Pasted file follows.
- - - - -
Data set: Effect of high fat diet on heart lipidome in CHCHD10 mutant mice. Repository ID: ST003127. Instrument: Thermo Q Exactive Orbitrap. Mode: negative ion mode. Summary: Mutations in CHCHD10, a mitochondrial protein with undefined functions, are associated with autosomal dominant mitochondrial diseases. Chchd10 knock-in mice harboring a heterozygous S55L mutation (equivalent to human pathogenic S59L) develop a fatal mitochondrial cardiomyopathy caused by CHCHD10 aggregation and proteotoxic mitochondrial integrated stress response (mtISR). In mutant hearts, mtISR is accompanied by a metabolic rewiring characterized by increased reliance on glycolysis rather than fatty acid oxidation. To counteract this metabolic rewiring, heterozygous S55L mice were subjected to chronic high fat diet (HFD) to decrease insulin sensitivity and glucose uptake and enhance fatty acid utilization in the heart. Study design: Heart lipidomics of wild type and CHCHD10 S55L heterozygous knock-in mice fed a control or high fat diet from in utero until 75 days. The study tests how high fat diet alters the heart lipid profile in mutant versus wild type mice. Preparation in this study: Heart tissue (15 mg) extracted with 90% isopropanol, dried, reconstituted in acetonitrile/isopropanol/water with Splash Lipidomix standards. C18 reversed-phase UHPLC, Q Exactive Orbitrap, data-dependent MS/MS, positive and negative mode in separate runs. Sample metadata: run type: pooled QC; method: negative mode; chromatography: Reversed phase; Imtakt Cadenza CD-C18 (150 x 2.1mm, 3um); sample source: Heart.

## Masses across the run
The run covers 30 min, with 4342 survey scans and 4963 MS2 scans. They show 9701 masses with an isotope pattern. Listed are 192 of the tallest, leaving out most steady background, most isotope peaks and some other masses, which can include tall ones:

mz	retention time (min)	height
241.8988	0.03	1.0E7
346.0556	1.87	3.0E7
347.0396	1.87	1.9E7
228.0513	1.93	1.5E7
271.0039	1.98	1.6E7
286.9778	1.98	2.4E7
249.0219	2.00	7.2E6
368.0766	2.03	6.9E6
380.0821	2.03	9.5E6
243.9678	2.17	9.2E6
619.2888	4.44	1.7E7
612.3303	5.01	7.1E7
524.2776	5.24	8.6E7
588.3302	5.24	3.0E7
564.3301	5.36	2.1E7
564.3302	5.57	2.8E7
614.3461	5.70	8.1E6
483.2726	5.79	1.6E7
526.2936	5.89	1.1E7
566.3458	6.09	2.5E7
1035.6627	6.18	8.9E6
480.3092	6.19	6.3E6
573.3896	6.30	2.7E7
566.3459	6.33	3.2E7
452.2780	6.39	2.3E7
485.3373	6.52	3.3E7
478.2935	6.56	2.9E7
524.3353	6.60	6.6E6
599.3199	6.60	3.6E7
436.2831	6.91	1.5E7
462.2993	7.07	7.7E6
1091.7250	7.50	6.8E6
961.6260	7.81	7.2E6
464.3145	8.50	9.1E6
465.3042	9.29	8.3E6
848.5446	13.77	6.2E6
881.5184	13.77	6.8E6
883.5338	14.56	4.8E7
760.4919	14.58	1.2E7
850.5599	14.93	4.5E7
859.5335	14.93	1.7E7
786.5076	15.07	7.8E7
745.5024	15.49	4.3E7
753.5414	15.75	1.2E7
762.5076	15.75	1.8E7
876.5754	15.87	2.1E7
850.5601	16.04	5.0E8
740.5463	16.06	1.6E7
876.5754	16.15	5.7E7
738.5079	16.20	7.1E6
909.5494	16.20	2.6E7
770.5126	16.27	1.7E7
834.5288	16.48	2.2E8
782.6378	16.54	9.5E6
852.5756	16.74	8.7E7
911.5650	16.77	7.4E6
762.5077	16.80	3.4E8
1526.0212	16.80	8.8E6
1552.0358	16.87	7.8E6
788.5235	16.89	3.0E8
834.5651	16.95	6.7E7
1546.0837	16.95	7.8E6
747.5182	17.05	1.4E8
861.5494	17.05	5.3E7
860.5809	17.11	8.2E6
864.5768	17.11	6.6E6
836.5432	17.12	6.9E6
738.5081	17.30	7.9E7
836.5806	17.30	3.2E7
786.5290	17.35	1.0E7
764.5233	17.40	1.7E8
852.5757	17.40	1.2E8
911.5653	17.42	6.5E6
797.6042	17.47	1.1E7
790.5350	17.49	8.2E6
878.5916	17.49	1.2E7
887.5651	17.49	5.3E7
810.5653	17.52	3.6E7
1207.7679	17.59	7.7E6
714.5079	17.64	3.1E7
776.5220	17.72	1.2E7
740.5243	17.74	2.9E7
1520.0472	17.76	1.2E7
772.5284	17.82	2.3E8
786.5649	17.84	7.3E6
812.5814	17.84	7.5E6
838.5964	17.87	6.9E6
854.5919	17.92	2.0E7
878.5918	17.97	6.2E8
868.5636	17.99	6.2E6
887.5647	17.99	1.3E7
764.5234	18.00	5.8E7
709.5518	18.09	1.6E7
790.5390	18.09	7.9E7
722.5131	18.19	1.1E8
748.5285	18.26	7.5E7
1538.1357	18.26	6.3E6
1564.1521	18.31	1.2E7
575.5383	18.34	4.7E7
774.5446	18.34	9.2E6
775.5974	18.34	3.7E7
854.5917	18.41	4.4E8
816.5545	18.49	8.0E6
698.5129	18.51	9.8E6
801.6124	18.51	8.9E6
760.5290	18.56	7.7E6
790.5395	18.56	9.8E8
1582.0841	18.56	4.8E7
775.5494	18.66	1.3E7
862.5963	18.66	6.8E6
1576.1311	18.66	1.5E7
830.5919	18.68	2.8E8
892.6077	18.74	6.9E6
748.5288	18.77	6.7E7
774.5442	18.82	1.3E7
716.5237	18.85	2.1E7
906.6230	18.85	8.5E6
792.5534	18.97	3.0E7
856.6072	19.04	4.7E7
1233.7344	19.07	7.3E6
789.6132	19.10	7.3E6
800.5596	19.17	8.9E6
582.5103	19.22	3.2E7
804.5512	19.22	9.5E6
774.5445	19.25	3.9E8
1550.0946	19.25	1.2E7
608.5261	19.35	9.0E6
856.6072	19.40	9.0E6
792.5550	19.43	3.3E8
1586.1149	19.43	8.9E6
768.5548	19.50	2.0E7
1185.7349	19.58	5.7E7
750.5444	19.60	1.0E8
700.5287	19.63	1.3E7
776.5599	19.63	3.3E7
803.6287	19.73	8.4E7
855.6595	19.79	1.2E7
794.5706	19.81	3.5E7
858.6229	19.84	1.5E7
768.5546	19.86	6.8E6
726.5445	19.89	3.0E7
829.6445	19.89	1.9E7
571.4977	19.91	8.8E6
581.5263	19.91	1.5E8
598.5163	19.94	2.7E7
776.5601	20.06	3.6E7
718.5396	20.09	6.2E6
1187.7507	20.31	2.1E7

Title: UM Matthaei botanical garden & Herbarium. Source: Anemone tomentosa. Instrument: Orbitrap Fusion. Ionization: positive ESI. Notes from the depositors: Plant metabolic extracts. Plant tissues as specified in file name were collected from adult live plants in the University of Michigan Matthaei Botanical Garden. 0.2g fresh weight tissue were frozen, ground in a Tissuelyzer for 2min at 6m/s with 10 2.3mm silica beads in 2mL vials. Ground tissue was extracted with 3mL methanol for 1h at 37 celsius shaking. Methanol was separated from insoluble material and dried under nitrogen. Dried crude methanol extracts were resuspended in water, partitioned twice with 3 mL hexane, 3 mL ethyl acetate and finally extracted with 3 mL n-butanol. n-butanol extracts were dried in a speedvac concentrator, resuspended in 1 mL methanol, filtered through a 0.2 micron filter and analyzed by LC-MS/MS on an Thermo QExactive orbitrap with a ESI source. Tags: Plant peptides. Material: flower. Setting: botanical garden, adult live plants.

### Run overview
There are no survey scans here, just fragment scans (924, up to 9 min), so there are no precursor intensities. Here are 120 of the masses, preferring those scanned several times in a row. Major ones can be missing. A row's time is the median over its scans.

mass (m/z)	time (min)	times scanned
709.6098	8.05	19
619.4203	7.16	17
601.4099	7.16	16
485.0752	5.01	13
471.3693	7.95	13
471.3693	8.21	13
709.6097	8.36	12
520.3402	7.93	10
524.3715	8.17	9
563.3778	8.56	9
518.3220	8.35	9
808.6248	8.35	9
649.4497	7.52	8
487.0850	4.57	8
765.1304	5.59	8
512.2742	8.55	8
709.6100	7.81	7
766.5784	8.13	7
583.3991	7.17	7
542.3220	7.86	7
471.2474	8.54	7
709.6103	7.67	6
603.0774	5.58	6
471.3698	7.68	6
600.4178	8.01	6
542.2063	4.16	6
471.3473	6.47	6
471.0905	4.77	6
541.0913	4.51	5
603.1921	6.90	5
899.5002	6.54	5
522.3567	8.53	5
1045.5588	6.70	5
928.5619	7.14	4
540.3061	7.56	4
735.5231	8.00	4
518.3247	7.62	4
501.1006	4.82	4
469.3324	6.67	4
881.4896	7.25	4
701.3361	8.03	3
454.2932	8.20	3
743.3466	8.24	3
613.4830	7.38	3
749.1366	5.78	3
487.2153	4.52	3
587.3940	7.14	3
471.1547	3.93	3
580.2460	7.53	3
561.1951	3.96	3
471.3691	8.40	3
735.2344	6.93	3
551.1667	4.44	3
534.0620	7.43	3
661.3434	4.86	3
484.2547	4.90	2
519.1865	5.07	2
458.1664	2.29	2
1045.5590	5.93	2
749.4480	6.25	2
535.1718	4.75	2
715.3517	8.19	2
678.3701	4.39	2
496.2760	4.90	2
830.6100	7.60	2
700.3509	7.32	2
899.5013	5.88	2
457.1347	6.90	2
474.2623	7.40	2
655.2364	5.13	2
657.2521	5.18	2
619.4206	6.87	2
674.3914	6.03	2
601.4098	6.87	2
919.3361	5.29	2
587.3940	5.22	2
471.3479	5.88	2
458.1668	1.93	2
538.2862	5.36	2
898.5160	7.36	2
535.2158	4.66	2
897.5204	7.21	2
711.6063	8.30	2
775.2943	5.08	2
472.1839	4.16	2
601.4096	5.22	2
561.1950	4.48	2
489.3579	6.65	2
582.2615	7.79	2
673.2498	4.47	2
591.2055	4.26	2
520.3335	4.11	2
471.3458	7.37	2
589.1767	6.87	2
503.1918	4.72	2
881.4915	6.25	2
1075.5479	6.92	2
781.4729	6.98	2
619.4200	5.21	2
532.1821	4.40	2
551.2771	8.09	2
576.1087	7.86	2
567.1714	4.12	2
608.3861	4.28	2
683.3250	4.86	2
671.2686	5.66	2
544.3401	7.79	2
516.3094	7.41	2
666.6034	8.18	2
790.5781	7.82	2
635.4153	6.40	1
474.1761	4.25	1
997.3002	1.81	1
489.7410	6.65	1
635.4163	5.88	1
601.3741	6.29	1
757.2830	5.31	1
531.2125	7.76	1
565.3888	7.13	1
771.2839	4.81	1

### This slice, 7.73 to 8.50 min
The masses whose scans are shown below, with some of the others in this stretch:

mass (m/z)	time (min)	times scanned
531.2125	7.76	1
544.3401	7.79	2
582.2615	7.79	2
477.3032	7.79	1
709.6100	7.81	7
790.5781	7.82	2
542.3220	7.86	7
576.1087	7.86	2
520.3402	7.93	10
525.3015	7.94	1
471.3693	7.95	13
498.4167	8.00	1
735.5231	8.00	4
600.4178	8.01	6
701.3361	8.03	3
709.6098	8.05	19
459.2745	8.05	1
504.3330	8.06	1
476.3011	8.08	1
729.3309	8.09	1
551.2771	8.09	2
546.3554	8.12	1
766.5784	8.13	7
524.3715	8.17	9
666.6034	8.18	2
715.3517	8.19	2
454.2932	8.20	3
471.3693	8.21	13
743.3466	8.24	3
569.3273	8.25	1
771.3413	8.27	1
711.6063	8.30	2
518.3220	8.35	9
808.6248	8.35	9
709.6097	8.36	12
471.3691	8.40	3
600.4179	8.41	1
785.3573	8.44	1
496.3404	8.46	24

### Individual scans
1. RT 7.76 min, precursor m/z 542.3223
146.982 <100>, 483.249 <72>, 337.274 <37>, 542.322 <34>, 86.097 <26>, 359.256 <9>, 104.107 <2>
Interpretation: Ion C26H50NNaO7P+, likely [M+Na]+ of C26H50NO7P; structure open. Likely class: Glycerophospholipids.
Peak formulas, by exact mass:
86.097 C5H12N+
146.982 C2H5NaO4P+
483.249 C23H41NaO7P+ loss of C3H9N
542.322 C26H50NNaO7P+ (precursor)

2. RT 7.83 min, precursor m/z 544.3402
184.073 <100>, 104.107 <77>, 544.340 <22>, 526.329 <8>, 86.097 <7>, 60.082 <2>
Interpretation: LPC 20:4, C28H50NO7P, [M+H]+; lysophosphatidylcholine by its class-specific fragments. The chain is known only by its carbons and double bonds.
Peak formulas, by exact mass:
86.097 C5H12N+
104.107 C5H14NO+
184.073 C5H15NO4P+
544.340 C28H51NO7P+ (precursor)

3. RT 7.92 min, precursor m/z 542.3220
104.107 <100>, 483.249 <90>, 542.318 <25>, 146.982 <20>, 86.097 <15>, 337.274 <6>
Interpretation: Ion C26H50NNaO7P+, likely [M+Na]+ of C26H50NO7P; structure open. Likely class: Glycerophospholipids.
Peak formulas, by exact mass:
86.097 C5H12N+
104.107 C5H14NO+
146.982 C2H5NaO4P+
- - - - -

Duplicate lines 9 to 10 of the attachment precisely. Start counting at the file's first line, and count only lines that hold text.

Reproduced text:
271.0039	1.98	1.6E7
286.9778	1.98	2.4E7